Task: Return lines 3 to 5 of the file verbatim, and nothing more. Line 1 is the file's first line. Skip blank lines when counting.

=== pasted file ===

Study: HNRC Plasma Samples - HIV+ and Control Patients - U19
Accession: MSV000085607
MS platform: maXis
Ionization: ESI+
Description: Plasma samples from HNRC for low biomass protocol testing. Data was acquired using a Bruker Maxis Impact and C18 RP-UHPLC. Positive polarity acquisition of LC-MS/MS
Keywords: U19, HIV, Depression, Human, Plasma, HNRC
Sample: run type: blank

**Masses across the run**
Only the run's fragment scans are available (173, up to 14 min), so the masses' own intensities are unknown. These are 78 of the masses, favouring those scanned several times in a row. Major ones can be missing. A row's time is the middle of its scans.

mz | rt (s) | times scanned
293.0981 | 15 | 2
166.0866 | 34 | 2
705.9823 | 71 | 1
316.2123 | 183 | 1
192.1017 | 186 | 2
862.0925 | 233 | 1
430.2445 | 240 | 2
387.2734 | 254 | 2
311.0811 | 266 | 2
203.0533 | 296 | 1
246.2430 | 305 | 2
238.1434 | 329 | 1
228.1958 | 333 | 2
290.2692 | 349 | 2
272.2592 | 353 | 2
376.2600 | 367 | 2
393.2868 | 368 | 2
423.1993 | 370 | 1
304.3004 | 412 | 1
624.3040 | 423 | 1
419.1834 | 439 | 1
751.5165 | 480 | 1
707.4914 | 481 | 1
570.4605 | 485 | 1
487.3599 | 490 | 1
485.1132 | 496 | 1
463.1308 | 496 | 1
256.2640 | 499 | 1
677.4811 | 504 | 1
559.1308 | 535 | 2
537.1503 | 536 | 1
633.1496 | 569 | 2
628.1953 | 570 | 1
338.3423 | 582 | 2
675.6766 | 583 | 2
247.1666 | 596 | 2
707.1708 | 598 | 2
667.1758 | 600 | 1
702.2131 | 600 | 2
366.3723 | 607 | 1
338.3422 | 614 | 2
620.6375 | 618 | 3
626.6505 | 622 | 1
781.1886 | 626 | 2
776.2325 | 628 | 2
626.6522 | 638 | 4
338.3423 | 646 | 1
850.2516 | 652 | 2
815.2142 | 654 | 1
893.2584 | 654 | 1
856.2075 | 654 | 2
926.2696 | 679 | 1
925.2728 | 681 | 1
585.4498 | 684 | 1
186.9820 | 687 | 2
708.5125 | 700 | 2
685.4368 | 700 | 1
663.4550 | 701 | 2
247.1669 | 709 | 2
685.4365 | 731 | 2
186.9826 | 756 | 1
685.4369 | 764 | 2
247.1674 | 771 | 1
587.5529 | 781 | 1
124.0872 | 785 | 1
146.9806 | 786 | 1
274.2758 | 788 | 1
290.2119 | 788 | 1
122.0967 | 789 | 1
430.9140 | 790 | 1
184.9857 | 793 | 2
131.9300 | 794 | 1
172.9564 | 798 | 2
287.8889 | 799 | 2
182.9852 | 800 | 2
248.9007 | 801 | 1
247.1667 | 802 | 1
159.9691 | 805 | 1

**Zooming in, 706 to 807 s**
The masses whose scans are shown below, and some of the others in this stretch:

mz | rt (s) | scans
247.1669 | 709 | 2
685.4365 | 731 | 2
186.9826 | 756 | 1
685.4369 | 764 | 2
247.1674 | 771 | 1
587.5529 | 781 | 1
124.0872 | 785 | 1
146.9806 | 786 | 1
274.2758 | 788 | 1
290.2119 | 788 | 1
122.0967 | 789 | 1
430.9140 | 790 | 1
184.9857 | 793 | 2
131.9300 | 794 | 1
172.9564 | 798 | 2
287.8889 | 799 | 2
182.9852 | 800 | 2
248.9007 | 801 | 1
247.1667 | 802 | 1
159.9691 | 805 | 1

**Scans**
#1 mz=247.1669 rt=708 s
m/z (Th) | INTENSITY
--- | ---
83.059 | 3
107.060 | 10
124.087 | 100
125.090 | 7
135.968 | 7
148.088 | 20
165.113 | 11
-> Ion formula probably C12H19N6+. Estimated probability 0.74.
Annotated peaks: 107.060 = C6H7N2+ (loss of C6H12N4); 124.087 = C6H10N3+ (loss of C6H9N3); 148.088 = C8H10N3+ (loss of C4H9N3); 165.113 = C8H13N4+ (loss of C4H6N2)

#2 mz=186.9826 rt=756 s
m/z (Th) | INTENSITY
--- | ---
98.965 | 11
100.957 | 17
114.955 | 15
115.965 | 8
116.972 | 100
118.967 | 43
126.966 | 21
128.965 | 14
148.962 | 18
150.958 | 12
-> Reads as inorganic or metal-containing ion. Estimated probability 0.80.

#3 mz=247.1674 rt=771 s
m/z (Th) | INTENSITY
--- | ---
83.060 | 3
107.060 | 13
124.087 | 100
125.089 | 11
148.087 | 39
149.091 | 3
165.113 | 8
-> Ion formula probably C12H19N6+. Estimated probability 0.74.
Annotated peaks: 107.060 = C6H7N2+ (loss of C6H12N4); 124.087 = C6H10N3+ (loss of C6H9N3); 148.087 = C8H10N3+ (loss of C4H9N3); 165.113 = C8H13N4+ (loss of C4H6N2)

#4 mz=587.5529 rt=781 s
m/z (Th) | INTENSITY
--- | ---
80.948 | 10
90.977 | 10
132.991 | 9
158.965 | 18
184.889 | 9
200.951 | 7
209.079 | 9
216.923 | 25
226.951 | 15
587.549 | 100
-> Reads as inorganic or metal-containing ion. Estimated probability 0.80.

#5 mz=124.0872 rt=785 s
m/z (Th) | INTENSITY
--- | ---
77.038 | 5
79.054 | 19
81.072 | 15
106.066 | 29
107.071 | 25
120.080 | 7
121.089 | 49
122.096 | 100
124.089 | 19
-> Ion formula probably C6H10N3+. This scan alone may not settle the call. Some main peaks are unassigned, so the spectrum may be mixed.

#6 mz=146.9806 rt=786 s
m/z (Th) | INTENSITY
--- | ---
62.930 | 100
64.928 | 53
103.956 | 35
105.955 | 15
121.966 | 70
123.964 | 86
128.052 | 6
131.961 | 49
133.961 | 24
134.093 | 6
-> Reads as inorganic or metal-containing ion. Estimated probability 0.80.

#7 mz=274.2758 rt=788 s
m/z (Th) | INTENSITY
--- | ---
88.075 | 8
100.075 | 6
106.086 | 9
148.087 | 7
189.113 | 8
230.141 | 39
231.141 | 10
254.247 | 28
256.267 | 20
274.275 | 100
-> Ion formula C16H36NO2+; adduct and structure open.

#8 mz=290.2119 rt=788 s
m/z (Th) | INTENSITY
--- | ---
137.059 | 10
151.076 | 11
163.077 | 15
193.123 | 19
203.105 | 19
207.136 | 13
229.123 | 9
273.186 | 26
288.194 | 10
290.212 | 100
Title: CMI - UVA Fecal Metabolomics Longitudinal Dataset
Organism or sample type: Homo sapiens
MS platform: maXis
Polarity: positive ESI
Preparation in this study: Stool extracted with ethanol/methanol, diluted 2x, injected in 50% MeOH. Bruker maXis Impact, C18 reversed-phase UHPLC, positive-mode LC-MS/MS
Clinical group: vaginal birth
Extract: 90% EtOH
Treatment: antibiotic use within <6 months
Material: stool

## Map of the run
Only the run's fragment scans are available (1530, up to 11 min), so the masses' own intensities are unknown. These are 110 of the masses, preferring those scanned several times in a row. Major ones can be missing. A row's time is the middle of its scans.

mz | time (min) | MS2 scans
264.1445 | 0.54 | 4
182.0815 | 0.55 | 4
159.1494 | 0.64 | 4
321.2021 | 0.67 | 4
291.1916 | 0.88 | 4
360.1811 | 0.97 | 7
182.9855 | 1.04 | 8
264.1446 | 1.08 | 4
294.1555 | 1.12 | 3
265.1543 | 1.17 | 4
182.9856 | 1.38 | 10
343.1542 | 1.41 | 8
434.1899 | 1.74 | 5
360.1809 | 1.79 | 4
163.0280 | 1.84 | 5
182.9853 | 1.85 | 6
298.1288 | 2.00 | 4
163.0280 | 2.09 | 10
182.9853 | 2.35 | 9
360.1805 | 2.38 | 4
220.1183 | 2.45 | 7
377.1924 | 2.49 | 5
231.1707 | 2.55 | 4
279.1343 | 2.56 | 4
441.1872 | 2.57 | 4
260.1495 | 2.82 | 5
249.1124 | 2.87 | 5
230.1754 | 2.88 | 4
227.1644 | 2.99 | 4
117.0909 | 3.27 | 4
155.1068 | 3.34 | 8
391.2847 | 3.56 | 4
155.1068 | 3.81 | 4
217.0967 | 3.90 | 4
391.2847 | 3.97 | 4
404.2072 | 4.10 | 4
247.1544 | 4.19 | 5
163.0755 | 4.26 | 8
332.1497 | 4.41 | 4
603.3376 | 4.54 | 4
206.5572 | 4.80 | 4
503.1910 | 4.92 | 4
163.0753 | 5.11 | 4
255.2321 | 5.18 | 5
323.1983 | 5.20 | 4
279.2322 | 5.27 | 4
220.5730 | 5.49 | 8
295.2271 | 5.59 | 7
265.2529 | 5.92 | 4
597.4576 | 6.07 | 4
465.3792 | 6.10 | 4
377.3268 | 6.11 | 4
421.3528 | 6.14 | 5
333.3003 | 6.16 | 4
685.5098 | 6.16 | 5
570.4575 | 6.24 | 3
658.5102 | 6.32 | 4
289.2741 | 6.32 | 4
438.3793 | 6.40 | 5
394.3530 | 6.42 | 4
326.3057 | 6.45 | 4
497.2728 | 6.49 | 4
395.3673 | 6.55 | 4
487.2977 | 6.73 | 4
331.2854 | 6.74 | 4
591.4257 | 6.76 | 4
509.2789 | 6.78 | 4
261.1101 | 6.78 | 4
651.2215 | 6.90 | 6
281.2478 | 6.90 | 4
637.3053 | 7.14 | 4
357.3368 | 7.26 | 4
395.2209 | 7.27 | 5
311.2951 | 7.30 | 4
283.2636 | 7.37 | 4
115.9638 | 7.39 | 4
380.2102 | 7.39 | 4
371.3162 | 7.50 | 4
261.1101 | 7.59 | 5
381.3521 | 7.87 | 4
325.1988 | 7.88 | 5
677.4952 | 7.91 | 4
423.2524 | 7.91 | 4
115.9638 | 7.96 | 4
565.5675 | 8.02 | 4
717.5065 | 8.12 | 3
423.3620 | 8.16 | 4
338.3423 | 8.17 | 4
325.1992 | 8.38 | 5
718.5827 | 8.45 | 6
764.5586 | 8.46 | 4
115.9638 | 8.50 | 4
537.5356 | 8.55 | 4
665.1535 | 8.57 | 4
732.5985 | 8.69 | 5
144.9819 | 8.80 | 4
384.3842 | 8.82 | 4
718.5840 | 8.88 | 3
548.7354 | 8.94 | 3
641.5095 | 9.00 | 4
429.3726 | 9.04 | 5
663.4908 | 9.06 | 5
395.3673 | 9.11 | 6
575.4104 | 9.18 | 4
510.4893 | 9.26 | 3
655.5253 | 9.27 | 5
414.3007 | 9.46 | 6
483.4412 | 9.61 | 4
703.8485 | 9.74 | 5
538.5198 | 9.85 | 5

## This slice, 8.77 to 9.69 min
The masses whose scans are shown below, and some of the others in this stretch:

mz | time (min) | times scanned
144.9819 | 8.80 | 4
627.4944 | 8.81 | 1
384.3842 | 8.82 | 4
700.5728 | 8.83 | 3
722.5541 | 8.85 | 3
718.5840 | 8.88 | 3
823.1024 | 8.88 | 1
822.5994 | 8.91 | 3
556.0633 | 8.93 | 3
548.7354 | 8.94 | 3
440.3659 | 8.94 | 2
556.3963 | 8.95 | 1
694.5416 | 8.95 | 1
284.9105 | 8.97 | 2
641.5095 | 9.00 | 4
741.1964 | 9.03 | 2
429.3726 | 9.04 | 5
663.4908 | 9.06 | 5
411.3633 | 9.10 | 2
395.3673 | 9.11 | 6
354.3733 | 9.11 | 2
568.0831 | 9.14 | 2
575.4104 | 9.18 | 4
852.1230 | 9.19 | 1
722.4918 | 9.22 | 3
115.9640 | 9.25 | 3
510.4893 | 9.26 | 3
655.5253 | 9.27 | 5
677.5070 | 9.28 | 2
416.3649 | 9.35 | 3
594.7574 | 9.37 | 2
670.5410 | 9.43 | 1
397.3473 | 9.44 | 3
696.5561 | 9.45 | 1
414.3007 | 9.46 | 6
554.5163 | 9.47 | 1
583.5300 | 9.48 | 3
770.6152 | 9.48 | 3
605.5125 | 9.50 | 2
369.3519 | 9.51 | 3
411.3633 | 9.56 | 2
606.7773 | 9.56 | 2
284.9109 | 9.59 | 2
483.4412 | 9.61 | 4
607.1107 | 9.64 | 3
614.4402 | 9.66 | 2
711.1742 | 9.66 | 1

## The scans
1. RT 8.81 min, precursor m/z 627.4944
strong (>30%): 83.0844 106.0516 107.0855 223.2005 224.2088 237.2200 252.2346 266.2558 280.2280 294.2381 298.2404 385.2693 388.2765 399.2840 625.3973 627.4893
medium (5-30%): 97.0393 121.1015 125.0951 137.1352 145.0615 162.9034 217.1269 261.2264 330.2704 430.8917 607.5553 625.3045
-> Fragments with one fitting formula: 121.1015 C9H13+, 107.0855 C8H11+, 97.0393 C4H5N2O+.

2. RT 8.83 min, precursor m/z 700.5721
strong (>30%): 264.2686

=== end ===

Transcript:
MS platform: maXis
Ionization: ESI+
Description: Plasma samples from HNRC for low biomass protocol testing. Data was acquired using a Bruker Maxis Impact and C18 RP-UHPLC. Positive polarity acquisition of LC-MS/MS